- How to use Outgoing Webhooks
- Getting Started
- Validating the Signature
How to use Outgoing Webhooks
Webhooks are based on system events, so each webhook delivery will be for a single
Events are versioned and the schema for the
data attribute is static within an API version. Note that the
data attribute of an
event resource is different from the
data JSON keys that wrap API resources.
Make sure that your API token uses version 2021-10-28 or later to receive the event data attribute. You can specify the API version on the API credentials page.
Using the Outgoing Webhooks documentation
You will find information about the different parts of the request:
- What triggers the webhook to make a request
- Header parameters
- Request body schema
- Notes on the expected response
- Payload examples for the
event(on the right sidebar)
Setup an Outgoing Webhook integration
To create a new Outgoing Webhook endpoint:
Go to the Settings tab for your program and click Integrations.
The Integrations page is displayed.
In Outgoing Webhooks, click Add integration.
The Outgoing webhooks page is displayed.
Click Add webhook.
The Add webhook page is displayed.
Specify the following information:
- Name: Provide a name for the webhook.
- URL: Provide the consumer URL of the webhook. This URL will be provided by your internal team.
- Triggering Events: Select the desired events that will trigger a webhook. For example, when a submission is created.
Click Add & enable webhook.
The webhook is created and displays the Edit webhook page.
The webhook instance is saved and displays on the Outgoing webhook page.
Viewing Recent Deliveries
Within the Outgoing webhooks integration, you can view past deliveries (failed or successful). This page will provide request headers, request bodies, and response data. Click Recent Deliveries to view the past deliveries.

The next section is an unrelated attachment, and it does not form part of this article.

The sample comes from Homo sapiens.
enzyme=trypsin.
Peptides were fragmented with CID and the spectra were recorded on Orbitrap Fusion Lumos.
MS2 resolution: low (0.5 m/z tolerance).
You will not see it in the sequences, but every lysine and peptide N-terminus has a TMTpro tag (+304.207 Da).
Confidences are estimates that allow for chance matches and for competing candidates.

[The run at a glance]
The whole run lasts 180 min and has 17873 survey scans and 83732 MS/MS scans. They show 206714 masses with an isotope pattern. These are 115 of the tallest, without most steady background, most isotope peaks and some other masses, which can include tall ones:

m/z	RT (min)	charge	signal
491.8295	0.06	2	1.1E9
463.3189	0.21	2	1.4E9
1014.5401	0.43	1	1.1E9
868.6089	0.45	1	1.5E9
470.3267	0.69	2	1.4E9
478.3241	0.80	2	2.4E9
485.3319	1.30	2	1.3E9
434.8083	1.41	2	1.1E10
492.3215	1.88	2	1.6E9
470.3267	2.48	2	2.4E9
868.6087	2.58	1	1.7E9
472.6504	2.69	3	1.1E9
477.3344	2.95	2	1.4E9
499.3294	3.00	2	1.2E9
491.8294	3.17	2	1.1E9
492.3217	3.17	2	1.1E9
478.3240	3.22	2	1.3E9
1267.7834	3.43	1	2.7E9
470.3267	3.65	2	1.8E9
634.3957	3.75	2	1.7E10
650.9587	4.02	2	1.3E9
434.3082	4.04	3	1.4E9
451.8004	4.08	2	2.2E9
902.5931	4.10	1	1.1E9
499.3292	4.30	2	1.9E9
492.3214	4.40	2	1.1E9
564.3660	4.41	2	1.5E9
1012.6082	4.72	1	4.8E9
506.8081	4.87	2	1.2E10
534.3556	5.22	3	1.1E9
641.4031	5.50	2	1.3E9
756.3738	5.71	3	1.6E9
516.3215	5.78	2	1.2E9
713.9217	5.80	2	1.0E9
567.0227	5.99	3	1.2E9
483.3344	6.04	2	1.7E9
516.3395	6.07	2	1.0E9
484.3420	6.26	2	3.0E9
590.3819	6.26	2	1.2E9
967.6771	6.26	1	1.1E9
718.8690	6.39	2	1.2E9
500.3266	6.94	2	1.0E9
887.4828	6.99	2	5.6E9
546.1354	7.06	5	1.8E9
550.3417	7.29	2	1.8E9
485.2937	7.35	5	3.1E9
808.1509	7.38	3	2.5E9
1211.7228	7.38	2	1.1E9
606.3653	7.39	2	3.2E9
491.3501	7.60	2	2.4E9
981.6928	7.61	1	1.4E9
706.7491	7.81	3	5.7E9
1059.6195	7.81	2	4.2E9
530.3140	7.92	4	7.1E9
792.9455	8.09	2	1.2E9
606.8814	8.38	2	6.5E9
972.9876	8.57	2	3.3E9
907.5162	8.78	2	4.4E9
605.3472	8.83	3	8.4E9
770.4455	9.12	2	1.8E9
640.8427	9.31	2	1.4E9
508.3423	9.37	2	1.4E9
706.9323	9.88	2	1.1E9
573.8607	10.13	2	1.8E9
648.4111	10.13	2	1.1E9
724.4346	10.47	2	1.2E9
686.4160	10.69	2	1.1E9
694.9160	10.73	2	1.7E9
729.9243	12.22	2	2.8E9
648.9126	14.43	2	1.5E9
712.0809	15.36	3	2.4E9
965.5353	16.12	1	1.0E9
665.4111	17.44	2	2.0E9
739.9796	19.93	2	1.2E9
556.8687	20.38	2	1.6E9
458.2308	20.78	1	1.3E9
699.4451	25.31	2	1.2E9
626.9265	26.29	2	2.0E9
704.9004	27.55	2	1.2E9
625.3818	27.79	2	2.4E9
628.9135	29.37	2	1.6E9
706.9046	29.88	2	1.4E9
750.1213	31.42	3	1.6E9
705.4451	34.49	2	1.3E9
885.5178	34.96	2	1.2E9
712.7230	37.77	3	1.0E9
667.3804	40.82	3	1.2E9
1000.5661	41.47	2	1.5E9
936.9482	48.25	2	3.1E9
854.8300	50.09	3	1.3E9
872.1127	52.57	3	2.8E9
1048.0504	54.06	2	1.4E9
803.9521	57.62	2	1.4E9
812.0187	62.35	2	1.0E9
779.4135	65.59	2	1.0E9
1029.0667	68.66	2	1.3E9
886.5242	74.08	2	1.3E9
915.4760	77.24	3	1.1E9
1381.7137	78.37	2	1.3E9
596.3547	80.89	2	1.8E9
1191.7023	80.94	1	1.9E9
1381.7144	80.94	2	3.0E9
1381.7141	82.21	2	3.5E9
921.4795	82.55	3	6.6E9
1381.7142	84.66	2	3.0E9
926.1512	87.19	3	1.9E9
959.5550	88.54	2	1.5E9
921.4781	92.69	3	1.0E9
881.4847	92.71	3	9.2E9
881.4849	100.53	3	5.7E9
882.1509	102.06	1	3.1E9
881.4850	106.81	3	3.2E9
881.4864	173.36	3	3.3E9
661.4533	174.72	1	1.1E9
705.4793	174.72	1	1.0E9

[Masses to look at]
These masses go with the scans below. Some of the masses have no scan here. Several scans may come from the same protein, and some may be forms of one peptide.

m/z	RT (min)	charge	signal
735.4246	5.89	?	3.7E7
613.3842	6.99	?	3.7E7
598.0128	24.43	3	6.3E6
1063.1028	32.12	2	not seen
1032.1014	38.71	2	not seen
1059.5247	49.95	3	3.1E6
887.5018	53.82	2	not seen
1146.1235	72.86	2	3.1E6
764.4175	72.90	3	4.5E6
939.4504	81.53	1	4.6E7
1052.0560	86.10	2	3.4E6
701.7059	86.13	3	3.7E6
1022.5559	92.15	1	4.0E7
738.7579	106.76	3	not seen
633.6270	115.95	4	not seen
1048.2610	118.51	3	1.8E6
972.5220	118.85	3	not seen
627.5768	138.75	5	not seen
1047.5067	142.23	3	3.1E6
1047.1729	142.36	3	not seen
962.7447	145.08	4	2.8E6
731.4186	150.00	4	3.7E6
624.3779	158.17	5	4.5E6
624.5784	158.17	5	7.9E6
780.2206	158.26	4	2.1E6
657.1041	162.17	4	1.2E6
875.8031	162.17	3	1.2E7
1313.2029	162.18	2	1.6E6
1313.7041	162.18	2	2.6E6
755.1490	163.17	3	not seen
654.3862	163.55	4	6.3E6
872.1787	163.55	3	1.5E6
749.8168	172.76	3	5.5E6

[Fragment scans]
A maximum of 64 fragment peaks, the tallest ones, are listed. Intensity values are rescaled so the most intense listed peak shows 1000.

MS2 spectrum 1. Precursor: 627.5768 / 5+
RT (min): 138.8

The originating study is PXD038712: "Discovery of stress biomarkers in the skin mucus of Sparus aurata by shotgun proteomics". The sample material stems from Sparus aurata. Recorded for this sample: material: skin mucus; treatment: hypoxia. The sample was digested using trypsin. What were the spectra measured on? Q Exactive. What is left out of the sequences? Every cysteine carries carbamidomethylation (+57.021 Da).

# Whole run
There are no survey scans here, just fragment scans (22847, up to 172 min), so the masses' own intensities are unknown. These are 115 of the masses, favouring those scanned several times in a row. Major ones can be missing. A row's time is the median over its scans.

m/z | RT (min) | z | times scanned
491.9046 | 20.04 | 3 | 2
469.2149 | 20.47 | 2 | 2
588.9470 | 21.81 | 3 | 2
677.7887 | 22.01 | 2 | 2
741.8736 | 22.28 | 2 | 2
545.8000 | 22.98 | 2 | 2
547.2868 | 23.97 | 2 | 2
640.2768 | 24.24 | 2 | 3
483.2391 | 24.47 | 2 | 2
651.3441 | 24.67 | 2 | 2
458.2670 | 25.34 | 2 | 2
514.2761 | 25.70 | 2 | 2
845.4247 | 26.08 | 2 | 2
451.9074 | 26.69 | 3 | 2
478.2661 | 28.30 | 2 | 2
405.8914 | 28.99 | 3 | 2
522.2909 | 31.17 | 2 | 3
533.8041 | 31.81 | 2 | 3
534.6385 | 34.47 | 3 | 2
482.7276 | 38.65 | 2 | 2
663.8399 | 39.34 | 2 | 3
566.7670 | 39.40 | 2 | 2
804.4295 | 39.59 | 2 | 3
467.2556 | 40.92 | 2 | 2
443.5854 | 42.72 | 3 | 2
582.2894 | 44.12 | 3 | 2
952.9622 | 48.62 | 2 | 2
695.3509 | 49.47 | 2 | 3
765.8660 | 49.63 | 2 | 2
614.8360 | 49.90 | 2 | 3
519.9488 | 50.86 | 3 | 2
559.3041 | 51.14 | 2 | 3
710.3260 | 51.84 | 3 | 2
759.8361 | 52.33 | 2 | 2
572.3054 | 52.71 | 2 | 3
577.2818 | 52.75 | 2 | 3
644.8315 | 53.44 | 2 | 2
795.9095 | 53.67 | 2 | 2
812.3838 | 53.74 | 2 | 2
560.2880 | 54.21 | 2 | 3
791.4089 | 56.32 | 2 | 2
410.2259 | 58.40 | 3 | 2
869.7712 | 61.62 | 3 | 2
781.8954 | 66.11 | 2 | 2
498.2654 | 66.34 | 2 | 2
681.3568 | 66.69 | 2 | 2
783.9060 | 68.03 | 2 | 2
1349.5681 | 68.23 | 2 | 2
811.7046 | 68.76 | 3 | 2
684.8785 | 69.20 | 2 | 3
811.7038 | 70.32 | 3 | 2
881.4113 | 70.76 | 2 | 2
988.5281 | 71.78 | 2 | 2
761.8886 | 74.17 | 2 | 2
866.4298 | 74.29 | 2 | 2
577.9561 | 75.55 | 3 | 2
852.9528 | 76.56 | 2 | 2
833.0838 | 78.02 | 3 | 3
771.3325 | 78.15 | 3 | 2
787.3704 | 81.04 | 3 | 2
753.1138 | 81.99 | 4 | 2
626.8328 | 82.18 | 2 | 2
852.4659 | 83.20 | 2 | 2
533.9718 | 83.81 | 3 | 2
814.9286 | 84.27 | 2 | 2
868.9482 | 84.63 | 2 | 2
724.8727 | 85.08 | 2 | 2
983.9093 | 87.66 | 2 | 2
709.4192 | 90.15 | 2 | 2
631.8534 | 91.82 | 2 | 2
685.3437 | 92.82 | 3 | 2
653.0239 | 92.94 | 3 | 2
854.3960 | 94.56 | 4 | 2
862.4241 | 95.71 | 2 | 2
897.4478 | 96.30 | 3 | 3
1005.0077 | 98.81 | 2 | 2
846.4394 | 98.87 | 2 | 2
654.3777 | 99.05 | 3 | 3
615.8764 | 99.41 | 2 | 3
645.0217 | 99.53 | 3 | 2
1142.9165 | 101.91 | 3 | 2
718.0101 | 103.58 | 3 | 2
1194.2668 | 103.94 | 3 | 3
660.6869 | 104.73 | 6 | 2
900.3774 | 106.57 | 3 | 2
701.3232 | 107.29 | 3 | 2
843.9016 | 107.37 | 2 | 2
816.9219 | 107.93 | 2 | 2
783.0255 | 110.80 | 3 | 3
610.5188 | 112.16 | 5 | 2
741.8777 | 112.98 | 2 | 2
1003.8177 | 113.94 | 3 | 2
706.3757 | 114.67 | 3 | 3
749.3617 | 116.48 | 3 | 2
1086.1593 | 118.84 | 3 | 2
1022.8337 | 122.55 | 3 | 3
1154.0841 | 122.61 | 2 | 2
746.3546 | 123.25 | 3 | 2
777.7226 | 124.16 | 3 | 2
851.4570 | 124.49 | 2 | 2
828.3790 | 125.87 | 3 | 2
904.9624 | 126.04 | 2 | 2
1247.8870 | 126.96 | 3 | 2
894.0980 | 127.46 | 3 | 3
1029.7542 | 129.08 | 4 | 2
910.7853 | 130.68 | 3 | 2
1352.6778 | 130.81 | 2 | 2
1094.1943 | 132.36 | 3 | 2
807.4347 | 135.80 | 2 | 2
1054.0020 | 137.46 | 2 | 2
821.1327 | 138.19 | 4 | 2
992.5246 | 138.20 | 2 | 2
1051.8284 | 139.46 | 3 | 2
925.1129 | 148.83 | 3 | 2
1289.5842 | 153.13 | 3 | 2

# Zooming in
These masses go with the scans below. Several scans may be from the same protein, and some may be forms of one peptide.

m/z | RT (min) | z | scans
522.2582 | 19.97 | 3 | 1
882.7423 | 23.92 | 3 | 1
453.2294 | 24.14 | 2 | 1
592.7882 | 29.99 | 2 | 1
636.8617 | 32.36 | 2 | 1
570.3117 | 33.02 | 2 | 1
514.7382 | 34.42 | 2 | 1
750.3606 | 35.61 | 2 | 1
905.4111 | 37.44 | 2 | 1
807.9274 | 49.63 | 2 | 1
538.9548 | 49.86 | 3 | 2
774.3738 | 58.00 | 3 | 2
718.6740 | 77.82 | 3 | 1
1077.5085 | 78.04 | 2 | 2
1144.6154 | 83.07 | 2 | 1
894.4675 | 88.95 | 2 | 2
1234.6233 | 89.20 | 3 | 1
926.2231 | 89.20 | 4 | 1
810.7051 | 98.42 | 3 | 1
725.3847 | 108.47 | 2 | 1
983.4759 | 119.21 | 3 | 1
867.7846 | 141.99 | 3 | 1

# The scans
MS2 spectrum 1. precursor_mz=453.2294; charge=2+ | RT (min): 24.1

Example Use Case
- Submission’s severity is updated to P1
- Webhook consumer receives
- Webhook consumer looks at change data to see Submission’s severity was updated to P1
- Webhook consumer creates an urgent Jira ticket and sends a Slack message for investigation
Validating the Signature
On the Outgoing webhooks page, click the Edit icon under Actions.
The Edit webhook page is displayed.
Copy the secret code.
Store the secret securely in your application and use it to verify the webhook request.
Replace the values where applicable.
require 'openssl' require 'rack' # Secret from Outgoing Webhooks integration settings page in Crowdcontrol secret = "replace with your integration's secret" # Raw digest from the request header `X-Bugcrowd-Digest` raw_digest = "replace with the digest from the `X-Bugcrowd-Digest` header" # Raw body from the request - can use "copy to clipboard" from the deliveries page raw_body = "replace with your webhook's body" # Separate the timestamp at_time = raw_digest.split(';').first.tr('timestamp=', '') # Separate the digest string digest = raw_digest.split(';').last # Generate a new signature signature = 'sha256=' + OpenSSL::HMAC.hexdigest(OpenSSL::Digest.new('sha256'), secret, (raw_body + at_time)) # Compare the new signature with the digest from the request Rack::Utils.secure_compare(signature, digest) # _To avoid timing attacks, always use `secure_compare` (which performs comparisons in constant time) instead of an equality operator like `=`._
Replace the values where applicable.
import hmac import json secret = "replace with your integration's secret" raw_digest = "replace with the digest from the `X-Bugcrowd-Digest` header" # To get the raw body into the correct format from a non-compacted server, you need to specify compact formatting when dumping it to JSON: # raw_body = json.dumps(payload, separators=(',', ':')) # Alternatively can copy from the deliveries page raw_body = "replace with your webhook's body" digest = raw_digest.split(';') at_time = raw_digest.split(';').split('=') signature = 'sha256=' + hmac.new(secret.encode('utf8'), (raw_body + at_time).encode('utf8'), digestmod='SHA256').digest().hex() hmac.compare_digest(digest, signature)